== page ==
Over this omer period, my kavana is to experience both elements, each individually, yet also as a unit, together. To allow the power of both realities to permeate my being, and to experience the time in the fullest of ways. 

Wednesday, January 11, 2012

Let its Memory be for a Blessing

This week we begin the book of Shemot. What is fascinating about how most students learn this narrative is that before even reading the text for the first time, they have already been taught the outcome. Inevitably, the tragedy of Jewish enslavement seems less severe, because the student understands slavery is the first step towards redemption. The Torah intentionally devotes little time to the hundreds of years of Israelite enslavement--by chapter 14, the Israelites are already crossing the sea. Yet, it devotes more than three and a half books to the mere 40 years in the desert. The way that the story is told forces the reader to see the pains of slavery as the first step towards deliverance.

Today is a difficult day for our Jewish community. An institution that for years has nourished mentschlekite (integrity) and yiddishkite (Jewish being) in young students has closed its doors, for a variety of unfortunate reasons. At the end of this year, Jewish children will no longer be blessed with the gift of study at Reuben Gittelman Hebrew Day School. The school that was a staple of Jewish living and Jewish learning for so many, unfortunately, is no more.

When I heard this news, though not surprised, I was terribly saddened, and nearly brought to tears. It felt as though I was losing a piece of my childhood. But, I quickly realized that the real tragedy is not a building shutting its doors. The real tragedy, rather, will be if the morals that Gittelman so wonderfully cultivated became cheapened.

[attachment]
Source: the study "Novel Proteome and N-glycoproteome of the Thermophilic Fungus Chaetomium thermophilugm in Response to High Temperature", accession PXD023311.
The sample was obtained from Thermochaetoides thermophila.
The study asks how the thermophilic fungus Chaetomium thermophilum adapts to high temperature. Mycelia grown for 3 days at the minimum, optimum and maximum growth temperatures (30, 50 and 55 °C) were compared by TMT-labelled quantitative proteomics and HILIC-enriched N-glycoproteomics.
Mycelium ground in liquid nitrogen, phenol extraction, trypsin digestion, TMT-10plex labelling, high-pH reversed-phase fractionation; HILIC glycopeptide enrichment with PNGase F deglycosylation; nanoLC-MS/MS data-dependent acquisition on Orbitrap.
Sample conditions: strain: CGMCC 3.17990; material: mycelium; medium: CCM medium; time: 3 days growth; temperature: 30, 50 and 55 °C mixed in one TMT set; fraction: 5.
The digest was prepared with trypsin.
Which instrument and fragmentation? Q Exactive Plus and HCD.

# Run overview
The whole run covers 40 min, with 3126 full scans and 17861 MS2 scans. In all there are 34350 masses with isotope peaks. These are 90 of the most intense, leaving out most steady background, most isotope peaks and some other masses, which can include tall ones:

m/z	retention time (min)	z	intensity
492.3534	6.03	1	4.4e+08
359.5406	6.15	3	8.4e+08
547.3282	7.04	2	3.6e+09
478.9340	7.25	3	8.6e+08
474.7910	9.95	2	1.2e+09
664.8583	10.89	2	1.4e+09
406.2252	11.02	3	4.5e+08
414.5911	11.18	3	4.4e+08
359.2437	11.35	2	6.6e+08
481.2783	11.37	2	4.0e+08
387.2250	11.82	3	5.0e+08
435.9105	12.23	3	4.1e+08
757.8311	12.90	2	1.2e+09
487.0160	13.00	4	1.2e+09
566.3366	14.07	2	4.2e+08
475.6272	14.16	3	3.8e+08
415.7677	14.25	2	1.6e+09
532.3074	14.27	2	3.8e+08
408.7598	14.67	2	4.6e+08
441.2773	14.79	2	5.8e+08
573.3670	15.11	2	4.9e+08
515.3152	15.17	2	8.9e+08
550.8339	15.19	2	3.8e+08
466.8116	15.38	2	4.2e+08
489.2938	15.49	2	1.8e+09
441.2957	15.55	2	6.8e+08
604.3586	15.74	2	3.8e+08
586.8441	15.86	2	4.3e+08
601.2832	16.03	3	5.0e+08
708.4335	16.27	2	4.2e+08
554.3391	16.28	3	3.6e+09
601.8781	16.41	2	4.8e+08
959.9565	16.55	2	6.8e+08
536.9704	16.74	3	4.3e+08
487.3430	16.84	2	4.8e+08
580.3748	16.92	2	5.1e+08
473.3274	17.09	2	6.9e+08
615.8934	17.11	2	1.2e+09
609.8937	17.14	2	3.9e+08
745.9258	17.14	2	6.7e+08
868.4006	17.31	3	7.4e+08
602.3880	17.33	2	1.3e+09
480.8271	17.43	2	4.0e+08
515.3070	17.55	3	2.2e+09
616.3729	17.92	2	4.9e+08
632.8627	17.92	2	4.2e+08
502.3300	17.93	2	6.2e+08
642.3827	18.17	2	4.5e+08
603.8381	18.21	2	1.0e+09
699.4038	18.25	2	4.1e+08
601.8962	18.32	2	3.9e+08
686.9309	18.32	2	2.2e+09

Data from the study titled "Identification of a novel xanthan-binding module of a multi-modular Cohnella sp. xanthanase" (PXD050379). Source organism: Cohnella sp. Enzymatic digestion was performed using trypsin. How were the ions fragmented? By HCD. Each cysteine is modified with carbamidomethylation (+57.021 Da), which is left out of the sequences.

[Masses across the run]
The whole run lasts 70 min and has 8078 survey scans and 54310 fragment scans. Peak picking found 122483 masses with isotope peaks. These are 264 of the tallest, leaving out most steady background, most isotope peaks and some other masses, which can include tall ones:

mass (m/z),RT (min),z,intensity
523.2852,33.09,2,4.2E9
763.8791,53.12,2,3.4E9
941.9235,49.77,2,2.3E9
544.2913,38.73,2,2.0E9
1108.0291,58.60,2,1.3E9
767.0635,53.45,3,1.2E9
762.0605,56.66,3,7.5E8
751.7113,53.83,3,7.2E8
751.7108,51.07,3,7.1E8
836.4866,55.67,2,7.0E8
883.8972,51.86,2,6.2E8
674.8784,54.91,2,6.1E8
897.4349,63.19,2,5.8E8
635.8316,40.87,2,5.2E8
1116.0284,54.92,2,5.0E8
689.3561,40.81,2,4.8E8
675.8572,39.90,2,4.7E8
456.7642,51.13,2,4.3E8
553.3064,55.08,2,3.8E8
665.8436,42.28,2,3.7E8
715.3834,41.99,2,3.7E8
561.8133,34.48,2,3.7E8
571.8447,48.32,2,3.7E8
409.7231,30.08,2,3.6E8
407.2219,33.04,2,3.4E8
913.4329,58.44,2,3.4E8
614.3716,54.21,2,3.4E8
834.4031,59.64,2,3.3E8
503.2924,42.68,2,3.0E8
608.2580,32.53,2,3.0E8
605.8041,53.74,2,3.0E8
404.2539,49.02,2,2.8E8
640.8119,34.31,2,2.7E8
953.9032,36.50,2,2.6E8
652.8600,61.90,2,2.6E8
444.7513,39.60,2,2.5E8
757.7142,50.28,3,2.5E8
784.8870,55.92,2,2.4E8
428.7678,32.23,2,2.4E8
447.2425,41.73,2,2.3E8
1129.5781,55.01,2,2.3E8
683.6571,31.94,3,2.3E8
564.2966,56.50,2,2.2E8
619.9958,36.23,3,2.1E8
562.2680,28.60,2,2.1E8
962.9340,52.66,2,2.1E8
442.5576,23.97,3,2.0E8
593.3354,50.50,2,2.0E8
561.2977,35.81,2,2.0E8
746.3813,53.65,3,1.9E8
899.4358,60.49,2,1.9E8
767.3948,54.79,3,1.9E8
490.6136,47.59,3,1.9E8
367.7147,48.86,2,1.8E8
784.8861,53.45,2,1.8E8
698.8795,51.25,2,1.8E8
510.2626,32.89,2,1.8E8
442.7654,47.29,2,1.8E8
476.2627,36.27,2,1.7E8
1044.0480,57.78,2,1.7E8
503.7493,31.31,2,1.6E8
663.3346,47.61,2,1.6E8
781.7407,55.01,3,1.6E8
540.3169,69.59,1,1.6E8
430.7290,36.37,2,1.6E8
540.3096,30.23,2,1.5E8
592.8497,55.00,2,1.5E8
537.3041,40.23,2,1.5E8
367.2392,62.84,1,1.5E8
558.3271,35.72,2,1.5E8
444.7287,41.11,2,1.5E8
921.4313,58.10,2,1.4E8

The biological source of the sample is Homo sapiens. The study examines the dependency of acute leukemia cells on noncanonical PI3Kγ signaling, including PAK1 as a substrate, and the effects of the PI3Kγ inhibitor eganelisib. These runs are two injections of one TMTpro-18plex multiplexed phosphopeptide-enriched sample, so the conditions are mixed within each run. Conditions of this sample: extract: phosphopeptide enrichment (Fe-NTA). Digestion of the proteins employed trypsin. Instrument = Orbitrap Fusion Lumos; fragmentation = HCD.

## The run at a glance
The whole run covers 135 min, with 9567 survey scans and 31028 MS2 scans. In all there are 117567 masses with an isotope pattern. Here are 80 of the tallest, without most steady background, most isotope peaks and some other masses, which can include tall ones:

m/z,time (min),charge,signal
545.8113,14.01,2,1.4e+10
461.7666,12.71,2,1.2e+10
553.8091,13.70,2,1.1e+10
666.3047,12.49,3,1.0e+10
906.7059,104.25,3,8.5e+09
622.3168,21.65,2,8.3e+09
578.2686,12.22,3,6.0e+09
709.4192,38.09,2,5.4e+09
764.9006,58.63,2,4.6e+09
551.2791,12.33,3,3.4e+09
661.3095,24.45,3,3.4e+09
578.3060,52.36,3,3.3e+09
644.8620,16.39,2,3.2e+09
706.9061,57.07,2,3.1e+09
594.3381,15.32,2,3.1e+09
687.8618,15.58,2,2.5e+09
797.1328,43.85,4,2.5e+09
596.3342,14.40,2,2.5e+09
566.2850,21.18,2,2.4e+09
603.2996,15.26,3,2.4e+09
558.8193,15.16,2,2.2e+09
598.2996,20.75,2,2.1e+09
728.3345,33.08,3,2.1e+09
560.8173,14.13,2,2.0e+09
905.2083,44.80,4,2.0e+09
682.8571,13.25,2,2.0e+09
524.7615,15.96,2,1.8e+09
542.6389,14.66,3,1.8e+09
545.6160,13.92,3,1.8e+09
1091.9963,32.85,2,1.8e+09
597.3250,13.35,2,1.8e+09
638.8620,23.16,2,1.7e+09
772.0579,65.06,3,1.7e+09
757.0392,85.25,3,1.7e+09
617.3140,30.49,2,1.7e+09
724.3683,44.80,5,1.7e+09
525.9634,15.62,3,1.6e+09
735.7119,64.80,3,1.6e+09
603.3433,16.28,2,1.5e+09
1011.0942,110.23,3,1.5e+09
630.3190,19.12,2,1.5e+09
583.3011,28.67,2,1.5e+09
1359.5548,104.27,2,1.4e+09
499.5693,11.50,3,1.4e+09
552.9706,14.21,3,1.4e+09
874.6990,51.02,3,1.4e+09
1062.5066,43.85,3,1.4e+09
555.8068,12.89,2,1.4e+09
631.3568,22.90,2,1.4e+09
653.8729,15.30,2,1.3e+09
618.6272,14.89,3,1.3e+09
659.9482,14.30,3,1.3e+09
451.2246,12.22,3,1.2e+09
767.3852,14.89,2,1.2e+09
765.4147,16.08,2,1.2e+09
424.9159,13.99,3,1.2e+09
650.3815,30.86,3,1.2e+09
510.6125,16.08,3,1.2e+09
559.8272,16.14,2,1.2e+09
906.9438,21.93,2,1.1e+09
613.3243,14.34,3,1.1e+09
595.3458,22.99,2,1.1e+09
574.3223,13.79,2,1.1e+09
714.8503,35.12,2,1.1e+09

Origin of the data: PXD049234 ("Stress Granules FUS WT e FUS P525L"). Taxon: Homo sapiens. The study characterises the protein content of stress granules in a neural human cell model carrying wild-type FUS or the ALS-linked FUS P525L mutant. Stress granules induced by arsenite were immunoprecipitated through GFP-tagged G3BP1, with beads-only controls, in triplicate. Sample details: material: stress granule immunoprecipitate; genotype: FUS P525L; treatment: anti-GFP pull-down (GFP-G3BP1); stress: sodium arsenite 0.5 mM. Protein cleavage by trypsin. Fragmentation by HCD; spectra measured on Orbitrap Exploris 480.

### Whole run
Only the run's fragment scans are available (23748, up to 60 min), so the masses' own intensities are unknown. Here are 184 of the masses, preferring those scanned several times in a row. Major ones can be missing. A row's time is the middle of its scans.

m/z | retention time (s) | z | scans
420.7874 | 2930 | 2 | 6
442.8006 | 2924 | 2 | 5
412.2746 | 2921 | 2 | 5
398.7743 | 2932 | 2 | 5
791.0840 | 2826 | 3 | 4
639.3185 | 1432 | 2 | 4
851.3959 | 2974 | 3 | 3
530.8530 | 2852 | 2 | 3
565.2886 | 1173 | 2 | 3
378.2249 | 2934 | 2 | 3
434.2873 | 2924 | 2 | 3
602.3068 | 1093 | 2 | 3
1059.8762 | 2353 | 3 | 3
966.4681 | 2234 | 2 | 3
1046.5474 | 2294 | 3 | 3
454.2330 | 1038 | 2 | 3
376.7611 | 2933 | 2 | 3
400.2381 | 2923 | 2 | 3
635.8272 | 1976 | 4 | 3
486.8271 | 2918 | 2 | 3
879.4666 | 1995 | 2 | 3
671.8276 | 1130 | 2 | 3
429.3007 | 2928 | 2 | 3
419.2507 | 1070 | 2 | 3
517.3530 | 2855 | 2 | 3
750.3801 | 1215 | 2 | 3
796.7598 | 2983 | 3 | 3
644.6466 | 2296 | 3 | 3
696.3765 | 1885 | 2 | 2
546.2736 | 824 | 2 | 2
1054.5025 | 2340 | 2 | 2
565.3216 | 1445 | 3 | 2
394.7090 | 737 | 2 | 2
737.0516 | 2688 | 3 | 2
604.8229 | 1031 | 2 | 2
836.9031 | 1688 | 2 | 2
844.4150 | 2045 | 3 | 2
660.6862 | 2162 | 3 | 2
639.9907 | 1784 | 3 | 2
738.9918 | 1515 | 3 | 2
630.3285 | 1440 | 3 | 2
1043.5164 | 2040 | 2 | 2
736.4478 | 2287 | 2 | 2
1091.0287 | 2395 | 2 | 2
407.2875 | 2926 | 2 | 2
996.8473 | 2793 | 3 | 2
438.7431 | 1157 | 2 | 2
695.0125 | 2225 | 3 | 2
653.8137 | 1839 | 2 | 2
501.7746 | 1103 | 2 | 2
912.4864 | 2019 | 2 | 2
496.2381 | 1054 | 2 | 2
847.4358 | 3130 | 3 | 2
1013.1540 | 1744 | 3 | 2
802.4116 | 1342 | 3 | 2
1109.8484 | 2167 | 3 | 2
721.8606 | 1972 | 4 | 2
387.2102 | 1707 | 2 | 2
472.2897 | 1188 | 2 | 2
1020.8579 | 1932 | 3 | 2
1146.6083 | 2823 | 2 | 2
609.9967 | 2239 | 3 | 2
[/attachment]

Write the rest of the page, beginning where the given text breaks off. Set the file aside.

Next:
A well known teaching from Mishlei (proverbs) suggests that if you teach a child according to his way, he will never depart from it. The commentators disagree about the word “his.” Should it, in fact, be read “His”? The first reading teaches that each child is special, and nourishing that uniqueness will ensure faithfulness to his identity. The second suggests that to keep a child true to his identity, a child must be taught in G-d’s ways.

The beauty of RGHDS was that it never understood there to be a choice between these two models; rather, it saw both as nonnegotiable elements of a strong Jewish education. Each child was given personal attention and love, while simultaneously being challenged to think as a community—to imagine how to repair the world in Hashem’s image. From our adolescence we were taught to love both man and G-d; to respect both the transcendent and the imminent. To paraphrase Pirkei Avot, Talmud Torah (education) was married to derekh eretz (strong character).

It is a shame that such a remarkable institution is closing down, but the real shanda (shame) will be if we neglect its messages. The Gemarah, in Berachot, teaches that the righteous never die, and I have often suggested that this is because their impact lives on for generations. Such is the case with institutions as well; its legacy must never burn out.

A famous Israeli folksong, Mah Evarech, depicts an angel deliberating on how to bless an unborn child. At the end of this beautiful song the songwriter cries: “the child is now an angel; if only G-d had blessed this child with life, these blessings would not have been in vain” The childs blessings seem useless without a body to house them. We have been given the blessings, and now it is our task to actualize them; it is our duty to be the body. Redemption from Egypt blossomed out of years of servitude, and a rebuilt and reinvigorated Jewish community can emerge from this time of difficulty. Moshe alone could not take the Jews out of Egypt; it took the participation of each Jew, packing their own bags, and heading on their own journey. Journeys entail a collective participation, so let us all work diligently to ensure that our heartbreak ends as positively as the Israelites—with Torah, once again, being given to the children of Israel.